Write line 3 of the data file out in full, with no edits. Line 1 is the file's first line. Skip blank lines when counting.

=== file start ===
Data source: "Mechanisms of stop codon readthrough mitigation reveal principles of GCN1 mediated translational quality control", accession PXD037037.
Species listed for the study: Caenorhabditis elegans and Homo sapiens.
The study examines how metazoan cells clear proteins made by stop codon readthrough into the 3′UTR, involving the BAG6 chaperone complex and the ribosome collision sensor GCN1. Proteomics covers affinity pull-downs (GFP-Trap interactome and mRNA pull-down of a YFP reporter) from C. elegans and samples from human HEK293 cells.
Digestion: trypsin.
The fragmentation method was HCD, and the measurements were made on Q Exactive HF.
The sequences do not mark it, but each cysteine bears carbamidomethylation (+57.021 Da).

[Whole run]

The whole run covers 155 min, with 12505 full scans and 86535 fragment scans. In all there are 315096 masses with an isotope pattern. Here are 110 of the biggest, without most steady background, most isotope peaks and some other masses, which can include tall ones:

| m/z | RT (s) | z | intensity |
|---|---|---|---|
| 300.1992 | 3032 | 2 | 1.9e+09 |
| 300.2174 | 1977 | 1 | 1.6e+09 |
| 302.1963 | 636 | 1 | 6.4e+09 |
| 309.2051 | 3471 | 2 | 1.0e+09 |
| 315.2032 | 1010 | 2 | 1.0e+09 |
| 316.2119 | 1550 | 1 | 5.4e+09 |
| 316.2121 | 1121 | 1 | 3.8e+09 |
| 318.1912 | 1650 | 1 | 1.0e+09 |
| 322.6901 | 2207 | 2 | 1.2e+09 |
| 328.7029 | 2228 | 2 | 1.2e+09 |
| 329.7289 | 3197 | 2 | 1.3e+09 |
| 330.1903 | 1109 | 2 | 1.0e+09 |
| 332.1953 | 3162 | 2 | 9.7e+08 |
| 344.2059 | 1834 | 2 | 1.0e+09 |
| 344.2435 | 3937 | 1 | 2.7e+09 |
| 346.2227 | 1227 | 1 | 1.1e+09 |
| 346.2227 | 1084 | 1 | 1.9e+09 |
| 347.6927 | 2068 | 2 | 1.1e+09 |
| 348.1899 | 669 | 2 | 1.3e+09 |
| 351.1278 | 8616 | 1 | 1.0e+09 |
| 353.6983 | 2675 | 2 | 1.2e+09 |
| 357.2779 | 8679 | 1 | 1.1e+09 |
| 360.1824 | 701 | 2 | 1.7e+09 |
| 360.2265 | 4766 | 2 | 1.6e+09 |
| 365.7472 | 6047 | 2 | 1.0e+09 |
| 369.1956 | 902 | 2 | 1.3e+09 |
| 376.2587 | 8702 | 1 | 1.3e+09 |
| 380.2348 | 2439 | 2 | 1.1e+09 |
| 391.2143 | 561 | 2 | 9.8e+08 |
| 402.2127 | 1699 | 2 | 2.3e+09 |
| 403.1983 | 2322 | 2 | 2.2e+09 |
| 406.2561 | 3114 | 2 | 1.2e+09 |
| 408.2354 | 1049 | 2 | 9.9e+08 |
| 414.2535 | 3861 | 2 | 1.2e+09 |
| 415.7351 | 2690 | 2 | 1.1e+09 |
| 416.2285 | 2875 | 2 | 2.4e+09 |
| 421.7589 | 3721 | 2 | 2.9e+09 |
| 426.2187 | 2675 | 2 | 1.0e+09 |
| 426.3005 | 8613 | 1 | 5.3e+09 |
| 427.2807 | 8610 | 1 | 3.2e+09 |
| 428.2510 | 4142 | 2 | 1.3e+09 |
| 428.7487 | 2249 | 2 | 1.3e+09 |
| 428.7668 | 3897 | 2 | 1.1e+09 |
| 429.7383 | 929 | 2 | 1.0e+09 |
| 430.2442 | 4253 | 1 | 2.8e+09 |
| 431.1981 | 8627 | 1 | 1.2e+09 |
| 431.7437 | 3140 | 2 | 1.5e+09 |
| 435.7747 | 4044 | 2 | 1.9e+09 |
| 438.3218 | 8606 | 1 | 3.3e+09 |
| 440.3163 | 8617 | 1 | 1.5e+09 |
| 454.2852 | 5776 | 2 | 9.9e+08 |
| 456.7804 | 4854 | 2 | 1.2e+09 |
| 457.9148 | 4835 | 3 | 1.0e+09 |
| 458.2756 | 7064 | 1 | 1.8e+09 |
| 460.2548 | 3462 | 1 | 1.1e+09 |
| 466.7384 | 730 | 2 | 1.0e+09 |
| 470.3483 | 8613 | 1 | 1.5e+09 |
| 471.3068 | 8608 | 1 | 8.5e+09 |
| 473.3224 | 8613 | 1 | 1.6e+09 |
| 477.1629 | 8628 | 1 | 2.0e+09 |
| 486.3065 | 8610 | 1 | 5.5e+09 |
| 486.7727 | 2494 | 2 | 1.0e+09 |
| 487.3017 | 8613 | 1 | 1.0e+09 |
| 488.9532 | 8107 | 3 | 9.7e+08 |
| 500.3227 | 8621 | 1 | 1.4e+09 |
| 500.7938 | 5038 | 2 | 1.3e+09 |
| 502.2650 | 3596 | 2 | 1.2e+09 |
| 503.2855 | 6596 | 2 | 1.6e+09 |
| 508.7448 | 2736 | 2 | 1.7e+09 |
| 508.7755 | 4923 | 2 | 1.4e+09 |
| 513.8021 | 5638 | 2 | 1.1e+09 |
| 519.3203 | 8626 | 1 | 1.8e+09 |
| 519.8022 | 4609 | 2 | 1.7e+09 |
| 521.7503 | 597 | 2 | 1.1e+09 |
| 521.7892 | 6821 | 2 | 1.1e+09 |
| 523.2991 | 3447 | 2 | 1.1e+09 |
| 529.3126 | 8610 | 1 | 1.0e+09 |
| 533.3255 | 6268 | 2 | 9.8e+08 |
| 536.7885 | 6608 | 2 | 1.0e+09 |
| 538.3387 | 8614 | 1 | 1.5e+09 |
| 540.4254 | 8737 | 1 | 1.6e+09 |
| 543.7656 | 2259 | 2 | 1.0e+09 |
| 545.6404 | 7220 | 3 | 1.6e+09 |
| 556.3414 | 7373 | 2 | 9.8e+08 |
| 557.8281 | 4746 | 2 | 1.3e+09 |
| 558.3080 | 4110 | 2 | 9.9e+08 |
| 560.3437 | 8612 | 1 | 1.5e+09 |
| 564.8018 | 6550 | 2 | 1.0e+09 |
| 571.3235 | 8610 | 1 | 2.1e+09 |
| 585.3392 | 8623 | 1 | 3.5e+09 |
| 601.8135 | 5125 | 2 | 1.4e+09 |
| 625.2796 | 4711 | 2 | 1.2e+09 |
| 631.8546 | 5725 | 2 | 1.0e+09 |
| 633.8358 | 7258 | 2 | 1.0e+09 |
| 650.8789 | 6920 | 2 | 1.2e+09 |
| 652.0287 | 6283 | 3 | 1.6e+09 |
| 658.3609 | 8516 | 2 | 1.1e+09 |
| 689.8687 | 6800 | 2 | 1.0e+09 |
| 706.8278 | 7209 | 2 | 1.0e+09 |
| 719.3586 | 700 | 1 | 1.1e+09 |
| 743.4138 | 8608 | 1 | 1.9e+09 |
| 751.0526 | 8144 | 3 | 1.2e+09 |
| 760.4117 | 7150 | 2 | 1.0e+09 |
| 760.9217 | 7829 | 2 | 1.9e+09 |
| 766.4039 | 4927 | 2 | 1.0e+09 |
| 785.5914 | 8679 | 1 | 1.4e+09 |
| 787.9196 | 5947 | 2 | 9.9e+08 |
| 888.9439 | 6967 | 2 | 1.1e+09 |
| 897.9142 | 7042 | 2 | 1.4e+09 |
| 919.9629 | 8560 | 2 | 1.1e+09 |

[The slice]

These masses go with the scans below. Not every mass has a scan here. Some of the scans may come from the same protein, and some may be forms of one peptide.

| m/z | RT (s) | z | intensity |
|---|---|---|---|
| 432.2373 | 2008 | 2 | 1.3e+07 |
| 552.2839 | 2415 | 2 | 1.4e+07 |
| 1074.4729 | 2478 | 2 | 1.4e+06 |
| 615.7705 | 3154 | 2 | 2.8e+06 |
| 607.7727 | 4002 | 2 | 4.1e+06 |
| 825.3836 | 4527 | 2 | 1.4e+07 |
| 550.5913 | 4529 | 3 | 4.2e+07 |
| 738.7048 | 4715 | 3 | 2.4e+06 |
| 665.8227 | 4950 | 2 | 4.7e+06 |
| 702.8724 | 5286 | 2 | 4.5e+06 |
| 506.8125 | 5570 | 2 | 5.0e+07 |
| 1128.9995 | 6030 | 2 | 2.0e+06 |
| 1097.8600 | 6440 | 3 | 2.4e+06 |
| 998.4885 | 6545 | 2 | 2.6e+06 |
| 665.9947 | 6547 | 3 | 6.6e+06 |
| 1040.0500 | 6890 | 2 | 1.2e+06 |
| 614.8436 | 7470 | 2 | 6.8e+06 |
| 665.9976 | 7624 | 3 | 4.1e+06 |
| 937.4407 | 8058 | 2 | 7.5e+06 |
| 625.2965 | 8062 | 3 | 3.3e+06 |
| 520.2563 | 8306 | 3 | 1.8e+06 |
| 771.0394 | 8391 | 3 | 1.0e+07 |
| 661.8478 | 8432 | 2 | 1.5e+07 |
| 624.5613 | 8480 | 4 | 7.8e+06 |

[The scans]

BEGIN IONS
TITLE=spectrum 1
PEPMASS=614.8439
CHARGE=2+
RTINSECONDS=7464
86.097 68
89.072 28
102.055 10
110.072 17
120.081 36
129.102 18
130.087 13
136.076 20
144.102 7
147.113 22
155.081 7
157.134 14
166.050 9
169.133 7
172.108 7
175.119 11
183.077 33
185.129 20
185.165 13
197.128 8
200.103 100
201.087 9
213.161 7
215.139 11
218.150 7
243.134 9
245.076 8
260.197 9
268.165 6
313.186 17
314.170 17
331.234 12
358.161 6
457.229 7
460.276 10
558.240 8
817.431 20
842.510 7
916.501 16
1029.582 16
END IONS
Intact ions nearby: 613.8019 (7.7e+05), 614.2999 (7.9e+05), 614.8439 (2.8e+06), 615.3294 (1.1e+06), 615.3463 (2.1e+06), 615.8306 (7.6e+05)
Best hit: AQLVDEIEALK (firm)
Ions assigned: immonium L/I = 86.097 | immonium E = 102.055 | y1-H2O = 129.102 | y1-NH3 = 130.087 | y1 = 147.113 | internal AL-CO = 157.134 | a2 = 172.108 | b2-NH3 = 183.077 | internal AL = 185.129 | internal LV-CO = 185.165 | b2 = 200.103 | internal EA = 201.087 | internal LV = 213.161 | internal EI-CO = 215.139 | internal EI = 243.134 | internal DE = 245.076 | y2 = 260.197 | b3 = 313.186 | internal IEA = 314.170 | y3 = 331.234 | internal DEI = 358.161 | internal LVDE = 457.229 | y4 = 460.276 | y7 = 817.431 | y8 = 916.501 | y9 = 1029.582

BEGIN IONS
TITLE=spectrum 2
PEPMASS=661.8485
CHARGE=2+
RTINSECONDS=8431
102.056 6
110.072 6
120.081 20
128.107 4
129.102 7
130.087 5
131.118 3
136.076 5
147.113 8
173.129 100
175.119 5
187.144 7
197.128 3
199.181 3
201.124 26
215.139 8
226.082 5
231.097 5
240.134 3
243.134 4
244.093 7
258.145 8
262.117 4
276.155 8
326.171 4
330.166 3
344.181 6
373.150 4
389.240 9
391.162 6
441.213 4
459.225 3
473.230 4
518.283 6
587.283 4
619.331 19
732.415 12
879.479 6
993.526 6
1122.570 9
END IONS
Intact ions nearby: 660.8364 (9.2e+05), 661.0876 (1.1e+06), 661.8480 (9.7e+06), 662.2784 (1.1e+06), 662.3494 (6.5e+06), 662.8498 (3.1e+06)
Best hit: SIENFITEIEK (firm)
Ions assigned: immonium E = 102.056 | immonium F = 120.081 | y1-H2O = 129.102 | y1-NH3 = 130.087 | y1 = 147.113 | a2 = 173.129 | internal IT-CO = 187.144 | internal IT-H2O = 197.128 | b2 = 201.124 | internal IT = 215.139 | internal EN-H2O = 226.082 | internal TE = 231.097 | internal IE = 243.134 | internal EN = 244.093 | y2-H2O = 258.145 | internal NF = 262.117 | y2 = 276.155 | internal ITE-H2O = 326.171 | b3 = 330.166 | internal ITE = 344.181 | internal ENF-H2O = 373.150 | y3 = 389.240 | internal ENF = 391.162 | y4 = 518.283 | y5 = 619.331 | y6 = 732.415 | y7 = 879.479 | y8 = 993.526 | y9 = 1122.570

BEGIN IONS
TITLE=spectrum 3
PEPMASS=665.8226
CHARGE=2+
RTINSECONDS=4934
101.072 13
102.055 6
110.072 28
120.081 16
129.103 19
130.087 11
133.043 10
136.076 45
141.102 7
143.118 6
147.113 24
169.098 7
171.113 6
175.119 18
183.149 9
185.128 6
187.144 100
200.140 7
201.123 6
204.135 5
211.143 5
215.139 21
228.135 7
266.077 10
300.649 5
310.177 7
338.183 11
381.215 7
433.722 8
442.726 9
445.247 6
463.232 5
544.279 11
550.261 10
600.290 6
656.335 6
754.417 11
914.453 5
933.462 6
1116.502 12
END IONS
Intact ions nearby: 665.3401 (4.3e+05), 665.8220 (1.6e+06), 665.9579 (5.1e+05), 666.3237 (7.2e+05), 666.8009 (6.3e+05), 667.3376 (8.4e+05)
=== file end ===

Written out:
The study examines how metazoan cells clear proteins made by stop codon readthrough into the 3′UTR, involving the BAG6 chaperone complex and the ribosome collision sensor GCN1. Proteomics covers affinity pull-downs (GFP-Trap interactome and mRNA pull-down of a YFP reporter) from C. elegans and samples from human HEK293 cells.